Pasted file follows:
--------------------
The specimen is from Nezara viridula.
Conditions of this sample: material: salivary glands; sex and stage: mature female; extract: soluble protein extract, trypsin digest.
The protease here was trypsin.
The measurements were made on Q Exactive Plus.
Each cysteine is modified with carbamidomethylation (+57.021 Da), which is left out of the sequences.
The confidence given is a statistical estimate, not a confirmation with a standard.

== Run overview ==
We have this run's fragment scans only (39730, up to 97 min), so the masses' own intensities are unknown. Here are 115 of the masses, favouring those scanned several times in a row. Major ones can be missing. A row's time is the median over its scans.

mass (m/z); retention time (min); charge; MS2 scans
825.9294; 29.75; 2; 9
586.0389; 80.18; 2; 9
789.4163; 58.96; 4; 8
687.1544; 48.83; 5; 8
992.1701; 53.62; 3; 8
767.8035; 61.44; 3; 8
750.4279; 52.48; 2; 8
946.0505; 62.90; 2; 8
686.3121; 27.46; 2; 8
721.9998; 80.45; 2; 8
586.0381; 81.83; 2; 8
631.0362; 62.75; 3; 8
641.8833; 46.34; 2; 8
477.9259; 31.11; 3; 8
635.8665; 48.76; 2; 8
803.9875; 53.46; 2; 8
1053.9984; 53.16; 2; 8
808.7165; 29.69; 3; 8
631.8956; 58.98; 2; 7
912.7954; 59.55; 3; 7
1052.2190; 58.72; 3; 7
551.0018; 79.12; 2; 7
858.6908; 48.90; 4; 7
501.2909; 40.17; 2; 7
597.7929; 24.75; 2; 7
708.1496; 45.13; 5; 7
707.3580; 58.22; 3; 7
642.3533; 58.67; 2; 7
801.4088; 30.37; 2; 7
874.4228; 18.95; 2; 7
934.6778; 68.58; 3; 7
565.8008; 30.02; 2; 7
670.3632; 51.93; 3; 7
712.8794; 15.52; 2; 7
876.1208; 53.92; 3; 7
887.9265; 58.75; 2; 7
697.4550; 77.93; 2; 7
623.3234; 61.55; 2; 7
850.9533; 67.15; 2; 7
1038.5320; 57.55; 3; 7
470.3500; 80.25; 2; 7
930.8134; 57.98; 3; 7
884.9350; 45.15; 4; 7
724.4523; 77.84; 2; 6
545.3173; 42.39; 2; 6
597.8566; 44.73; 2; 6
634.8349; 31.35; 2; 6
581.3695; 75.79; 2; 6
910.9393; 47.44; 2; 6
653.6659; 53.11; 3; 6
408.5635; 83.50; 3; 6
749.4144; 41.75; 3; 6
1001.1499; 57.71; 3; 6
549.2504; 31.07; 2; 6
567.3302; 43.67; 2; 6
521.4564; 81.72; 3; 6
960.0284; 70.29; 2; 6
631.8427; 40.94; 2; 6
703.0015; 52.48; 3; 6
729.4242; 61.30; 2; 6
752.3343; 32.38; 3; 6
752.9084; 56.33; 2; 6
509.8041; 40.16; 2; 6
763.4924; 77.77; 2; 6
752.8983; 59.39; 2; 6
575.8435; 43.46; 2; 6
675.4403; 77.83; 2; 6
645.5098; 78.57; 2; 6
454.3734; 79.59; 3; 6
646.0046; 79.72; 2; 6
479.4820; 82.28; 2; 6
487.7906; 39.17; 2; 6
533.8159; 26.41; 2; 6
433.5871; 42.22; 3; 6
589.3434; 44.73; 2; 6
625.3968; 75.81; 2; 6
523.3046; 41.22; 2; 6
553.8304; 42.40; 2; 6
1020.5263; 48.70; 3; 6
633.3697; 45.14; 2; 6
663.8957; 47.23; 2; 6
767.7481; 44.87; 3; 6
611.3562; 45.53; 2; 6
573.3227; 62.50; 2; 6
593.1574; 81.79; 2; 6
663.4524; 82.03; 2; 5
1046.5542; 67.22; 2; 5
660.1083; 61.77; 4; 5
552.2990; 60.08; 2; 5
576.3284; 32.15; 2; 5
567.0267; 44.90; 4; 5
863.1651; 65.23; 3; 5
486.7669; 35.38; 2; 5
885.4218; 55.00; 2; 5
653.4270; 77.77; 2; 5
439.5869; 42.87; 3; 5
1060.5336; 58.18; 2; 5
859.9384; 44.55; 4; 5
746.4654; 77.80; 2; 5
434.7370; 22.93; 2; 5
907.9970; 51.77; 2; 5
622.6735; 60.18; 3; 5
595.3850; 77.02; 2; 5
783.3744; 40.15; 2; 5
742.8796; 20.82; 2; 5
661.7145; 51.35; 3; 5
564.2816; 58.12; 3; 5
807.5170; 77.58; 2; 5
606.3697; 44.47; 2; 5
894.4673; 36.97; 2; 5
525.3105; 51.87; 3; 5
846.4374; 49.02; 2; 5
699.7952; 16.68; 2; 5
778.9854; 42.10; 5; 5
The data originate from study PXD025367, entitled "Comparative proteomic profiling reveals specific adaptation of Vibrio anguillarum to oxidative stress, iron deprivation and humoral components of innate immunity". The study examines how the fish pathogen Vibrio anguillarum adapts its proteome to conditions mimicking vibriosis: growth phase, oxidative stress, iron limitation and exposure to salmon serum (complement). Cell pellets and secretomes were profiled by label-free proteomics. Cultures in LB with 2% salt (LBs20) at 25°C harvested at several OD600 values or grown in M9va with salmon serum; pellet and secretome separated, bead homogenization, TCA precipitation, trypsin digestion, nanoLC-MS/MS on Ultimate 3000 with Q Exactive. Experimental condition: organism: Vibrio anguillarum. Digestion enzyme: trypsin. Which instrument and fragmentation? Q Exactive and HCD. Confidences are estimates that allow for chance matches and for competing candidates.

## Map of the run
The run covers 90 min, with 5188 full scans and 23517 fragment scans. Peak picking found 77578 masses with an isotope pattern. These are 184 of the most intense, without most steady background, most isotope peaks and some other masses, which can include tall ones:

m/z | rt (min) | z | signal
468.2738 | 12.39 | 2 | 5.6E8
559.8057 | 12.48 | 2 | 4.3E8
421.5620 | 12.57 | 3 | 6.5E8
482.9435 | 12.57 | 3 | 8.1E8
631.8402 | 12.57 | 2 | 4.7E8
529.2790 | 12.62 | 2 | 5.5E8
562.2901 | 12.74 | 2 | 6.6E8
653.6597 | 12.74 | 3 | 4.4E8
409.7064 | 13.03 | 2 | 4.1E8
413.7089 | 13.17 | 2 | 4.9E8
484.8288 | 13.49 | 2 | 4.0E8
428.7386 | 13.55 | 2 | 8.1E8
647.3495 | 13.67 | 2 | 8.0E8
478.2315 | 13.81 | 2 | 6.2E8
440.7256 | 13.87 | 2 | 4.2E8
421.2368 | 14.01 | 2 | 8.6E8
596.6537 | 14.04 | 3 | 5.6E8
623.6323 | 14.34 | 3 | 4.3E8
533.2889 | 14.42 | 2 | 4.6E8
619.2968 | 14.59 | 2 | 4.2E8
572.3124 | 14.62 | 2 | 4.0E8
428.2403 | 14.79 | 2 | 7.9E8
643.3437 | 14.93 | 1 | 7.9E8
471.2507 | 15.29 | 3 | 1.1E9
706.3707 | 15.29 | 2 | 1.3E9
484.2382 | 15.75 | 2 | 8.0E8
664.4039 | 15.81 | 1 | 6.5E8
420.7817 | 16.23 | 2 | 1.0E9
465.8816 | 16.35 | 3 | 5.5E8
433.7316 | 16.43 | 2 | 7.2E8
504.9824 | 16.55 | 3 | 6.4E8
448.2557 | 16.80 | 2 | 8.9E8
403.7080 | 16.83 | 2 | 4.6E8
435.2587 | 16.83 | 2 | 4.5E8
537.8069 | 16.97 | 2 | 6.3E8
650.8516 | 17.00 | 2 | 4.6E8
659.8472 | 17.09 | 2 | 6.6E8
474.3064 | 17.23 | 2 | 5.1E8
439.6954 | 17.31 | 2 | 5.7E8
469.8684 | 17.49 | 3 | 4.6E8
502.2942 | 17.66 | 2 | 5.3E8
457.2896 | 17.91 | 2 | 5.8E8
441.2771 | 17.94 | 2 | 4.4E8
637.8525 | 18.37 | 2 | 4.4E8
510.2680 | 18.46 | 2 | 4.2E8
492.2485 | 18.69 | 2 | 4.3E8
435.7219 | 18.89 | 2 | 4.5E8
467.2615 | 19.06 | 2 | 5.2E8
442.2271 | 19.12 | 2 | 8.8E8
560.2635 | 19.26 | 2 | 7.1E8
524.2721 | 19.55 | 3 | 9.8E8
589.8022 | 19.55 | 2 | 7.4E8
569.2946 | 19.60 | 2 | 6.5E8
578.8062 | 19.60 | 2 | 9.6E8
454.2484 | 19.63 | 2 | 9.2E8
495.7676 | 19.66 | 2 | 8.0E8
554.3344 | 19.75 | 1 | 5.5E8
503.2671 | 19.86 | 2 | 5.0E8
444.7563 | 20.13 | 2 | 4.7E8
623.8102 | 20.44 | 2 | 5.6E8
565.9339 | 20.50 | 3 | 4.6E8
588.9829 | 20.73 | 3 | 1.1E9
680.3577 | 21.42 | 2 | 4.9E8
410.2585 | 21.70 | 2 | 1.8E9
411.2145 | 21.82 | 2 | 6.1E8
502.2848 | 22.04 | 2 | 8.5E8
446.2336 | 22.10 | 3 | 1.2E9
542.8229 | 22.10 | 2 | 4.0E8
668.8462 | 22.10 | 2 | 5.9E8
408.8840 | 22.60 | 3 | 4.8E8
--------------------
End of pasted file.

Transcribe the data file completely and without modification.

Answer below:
The specimen is from Nezara viridula.
Conditions of this sample: material: salivary glands; sex and stage: mature female; extract: soluble protein extract, trypsin digest.
The protease here was trypsin.
The measurements were made on Q Exactive Plus.
Each cysteine is modified with carbamidomethylation (+57.021 Da), which is left out of the sequences.
The confidence given is a statistical estimate, not a confirmation with a standard.

== Run overview ==
We have this run's fragment scans only (39730, up to 97 min), so the masses' own intensities are unknown. Here are 115 of the masses, favouring those scanned several times in a row. Major ones can be missing. A row's time is the median over its scans.

mass (m/z); retention time (min); charge; MS2 scans
825.9294; 29.75; 2; 9
586.0389; 80.18; 2; 9
789.4163; 58.96; 4; 8
687.1544; 48.83; 5; 8
992.1701; 53.62; 3; 8
767.8035; 61.44; 3; 8
750.4279; 52.48; 2; 8
946.0505; 62.90; 2; 8
686.3121; 27.46; 2; 8
721.9998; 80.45; 2; 8
586.0381; 81.83; 2; 8
631.0362; 62.75; 3; 8
641.8833; 46.34; 2; 8
477.9259; 31.11; 3; 8
635.8665; 48.76; 2; 8
803.9875; 53.46; 2; 8
1053.9984; 53.16; 2; 8
808.7165; 29.69; 3; 8
631.8956; 58.98; 2; 7
912.7954; 59.55; 3; 7
1052.2190; 58.72; 3; 7
551.0018; 79.12; 2; 7
858.6908; 48.90; 4; 7
501.2909; 40.17; 2; 7
597.7929; 24.75; 2; 7
708.1496; 45.13; 5; 7
707.3580; 58.22; 3; 7
642.3533; 58.67; 2; 7
801.4088; 30.37; 2; 7
874.4228; 18.95; 2; 7
934.6778; 68.58; 3; 7
565.8008; 30.02; 2; 7
670.3632; 51.93; 3; 7
712.8794; 15.52; 2; 7
876.1208; 53.92; 3; 7
887.9265; 58.75; 2; 7
697.4550; 77.93; 2; 7
623.3234; 61.55; 2; 7
850.9533; 67.15; 2; 7
1038.5320; 57.55; 3; 7
470.3500; 80.25; 2; 7
930.8134; 57.98; 3; 7
884.9350; 45.15; 4; 7
724.4523; 77.84; 2; 6
545.3173; 42.39; 2; 6
597.8566; 44.73; 2; 6
634.8349; 31.35; 2; 6
581.3695; 75.79; 2; 6
910.9393; 47.44; 2; 6
653.6659; 53.11; 3; 6
408.5635; 83.50; 3; 6
749.4144; 41.75; 3; 6
1001.1499; 57.71; 3; 6
549.2504; 31.07; 2; 6
567.3302; 43.67; 2; 6
521.4564; 81.72; 3; 6
960.0284; 70.29; 2; 6
631.8427; 40.94; 2; 6
703.0015; 52.48; 3; 6
729.4242; 61.30; 2; 6
752.3343; 32.38; 3; 6
752.9084; 56.33; 2; 6
509.8041; 40.16; 2; 6
763.4924; 77.77; 2; 6
752.8983; 59.39; 2; 6
575.8435; 43.46; 2; 6
675.4403; 77.83; 2; 6
645.5098; 78.57; 2; 6
454.3734; 79.59; 3; 6
646.0046; 79.72; 2; 6
479.4820; 82.28; 2; 6
487.7906; 39.17; 2; 6
533.8159; 26.41; 2; 6
433.5871; 42.22; 3; 6
589.3434; 44.73; 2; 6
625.3968; 75.81; 2; 6
523.3046; 41.22; 2; 6
553.8304; 42.40; 2; 6
1020.5263; 48.70; 3; 6
633.3697; 45.14; 2; 6
663.8957; 47.23; 2; 6
767.7481; 44.87; 3; 6
611.3562; 45.53; 2; 6
573.3227; 62.50; 2; 6
593.1574; 81.79; 2; 6
663.4524; 82.03; 2; 5
1046.5542; 67.22; 2; 5
660.1083; 61.77; 4; 5
552.2990; 60.08; 2; 5
576.3284; 32.15; 2; 5
567.0267; 44.90; 4; 5
863.1651; 65.23; 3; 5
486.7669; 35.38; 2; 5
885.4218; 55.00; 2; 5
653.4270; 77.77; 2; 5
439.5869; 42.87; 3; 5
1060.5336; 58.18; 2; 5
859.9384; 44.55; 4; 5
746.4654; 77.80; 2; 5
434.7370; 22.93; 2; 5
907.9970; 51.77; 2; 5
622.6735; 60.18; 3; 5
595.3850; 77.02; 2; 5
783.3744; 40.15; 2; 5
742.8796; 20.82; 2; 5
661.7145; 51.35; 3; 5
564.2816; 58.12; 3; 5
807.5170; 77.58; 2; 5
606.3697; 44.47; 2; 5
894.4673; 36.97; 2; 5
525.3105; 51.87; 3; 5
846.4374; 49.02; 2; 5
699.7952; 16.68; 2; 5
778.9854; 42.10; 5; 5
The data originate from study PXD025367, entitled "Comparative proteomic profiling reveals specific adaptation of Vibrio anguillarum to oxidative stress, iron deprivation and humoral components of innate immunity". The study examines how the fish pathogen Vibrio anguillarum adapts its proteome to conditions mimicking vibriosis: growth phase, oxidative stress, iron limitation and exposure to salmon serum (complement). Cell pellets and secretomes were profiled by label-free proteomics. Cultures in LB with 2% salt (LBs20) at 25°C harvested at several OD600 values or grown in M9va with salmon serum; pellet and secretome separated, bead homogenization, TCA precipitation, trypsin digestion, nanoLC-MS/MS on Ultimate 3000 with Q Exactive. Experimental condition: organism: Vibrio anguillarum. Digestion enzyme: trypsin. Which instrument and fragmentation? Q Exactive and HCD. Confidences are estimates that allow for chance matches and for competing candidates.

## Map of the run
The run covers 90 min, with 5188 full scans and 23517 fragment scans. Peak picking found 77578 masses with an isotope pattern. These are 184 of the most intense, without most steady background, most isotope peaks and some other masses, which can include tall ones:

m/z | rt (min) | z | signal
468.2738 | 12.39 | 2 | 5.6E8
559.8057 | 12.48 | 2 | 4.3E8
421.5620 | 12.57 | 3 | 6.5E8
482.9435 | 12.57 | 3 | 8.1E8
631.8402 | 12.57 | 2 | 4.7E8
529.2790 | 12.62 | 2 | 5.5E8
562.2901 | 12.74 | 2 | 6.6E8
653.6597 | 12.74 | 3 | 4.4E8
409.7064 | 13.03 | 2 | 4.1E8
413.7089 | 13.17 | 2 | 4.9E8
484.8288 | 13.49 | 2 | 4.0E8
428.7386 | 13.55 | 2 | 8.1E8
647.3495 | 13.67 | 2 | 8.0E8
478.2315 | 13.81 | 2 | 6.2E8
440.7256 | 13.87 | 2 | 4.2E8
421.2368 | 14.01 | 2 | 8.6E8
596.6537 | 14.04 | 3 | 5.6E8
623.6323 | 14.34 | 3 | 4.3E8
533.2889 | 14.42 | 2 | 4.6E8
619.2968 | 14.59 | 2 | 4.2E8
572.3124 | 14.62 | 2 | 4.0E8
428.2403 | 14.79 | 2 | 7.9E8
643.3437 | 14.93 | 1 | 7.9E8
471.2507 | 15.29 | 3 | 1.1E9
706.3707 | 15.29 | 2 | 1.3E9
484.2382 | 15.75 | 2 | 8.0E8
664.4039 | 15.81 | 1 | 6.5E8
420.7817 | 16.23 | 2 | 1.0E9
465.8816 | 16.35 | 3 | 5.5E8
433.7316 | 16.43 | 2 | 7.2E8
504.9824 | 16.55 | 3 | 6.4E8
448.2557 | 16.80 | 2 | 8.9E8
403.7080 | 16.83 | 2 | 4.6E8
435.2587 | 16.83 | 2 | 4.5E8
537.8069 | 16.97 | 2 | 6.3E8
650.8516 | 17.00 | 2 | 4.6E8
659.8472 | 17.09 | 2 | 6.6E8
474.3064 | 17.23 | 2 | 5.1E8
439.6954 | 17.31 | 2 | 5.7E8
469.8684 | 17.49 | 3 | 4.6E8
502.2942 | 17.66 | 2 | 5.3E8
457.2896 | 17.91 | 2 | 5.8E8
441.2771 | 17.94 | 2 | 4.4E8
637.8525 | 18.37 | 2 | 4.4E8
510.2680 | 18.46 | 2 | 4.2E8
492.2485 | 18.69 | 2 | 4.3E8
435.7219 | 18.89 | 2 | 4.5E8
467.2615 | 19.06 | 2 | 5.2E8
442.2271 | 19.12 | 2 | 8.8E8
560.2635 | 19.26 | 2 | 7.1E8
524.2721 | 19.55 | 3 | 9.8E8
589.8022 | 19.55 | 2 | 7.4E8
569.2946 | 19.60 | 2 | 6.5E8
578.8062 | 19.60 | 2 | 9.6E8
454.2484 | 19.63 | 2 | 9.2E8
495.7676 | 19.66 | 2 | 8.0E8
554.3344 | 19.75 | 1 | 5.5E8
503.2671 | 19.86 | 2 | 5.0E8
444.7563 | 20.13 | 2 | 4.7E8
623.8102 | 20.44 | 2 | 5.6E8
565.9339 | 20.50 | 3 | 4.6E8
588.9829 | 20.73 | 3 | 1.1E9
680.3577 | 21.42 | 2 | 4.9E8
410.2585 | 21.70 | 2 | 1.8E9
411.2145 | 21.82 | 2 | 6.1E8
502.2848 | 22.04 | 2 | 8.5E8
446.2336 | 22.10 | 3 | 1.2E9
542.8229 | 22.10 | 2 | 4.0E8
668.8462 | 22.10 | 2 | 5.9E8
408.8840 | 22.60 | 3 | 4.8E8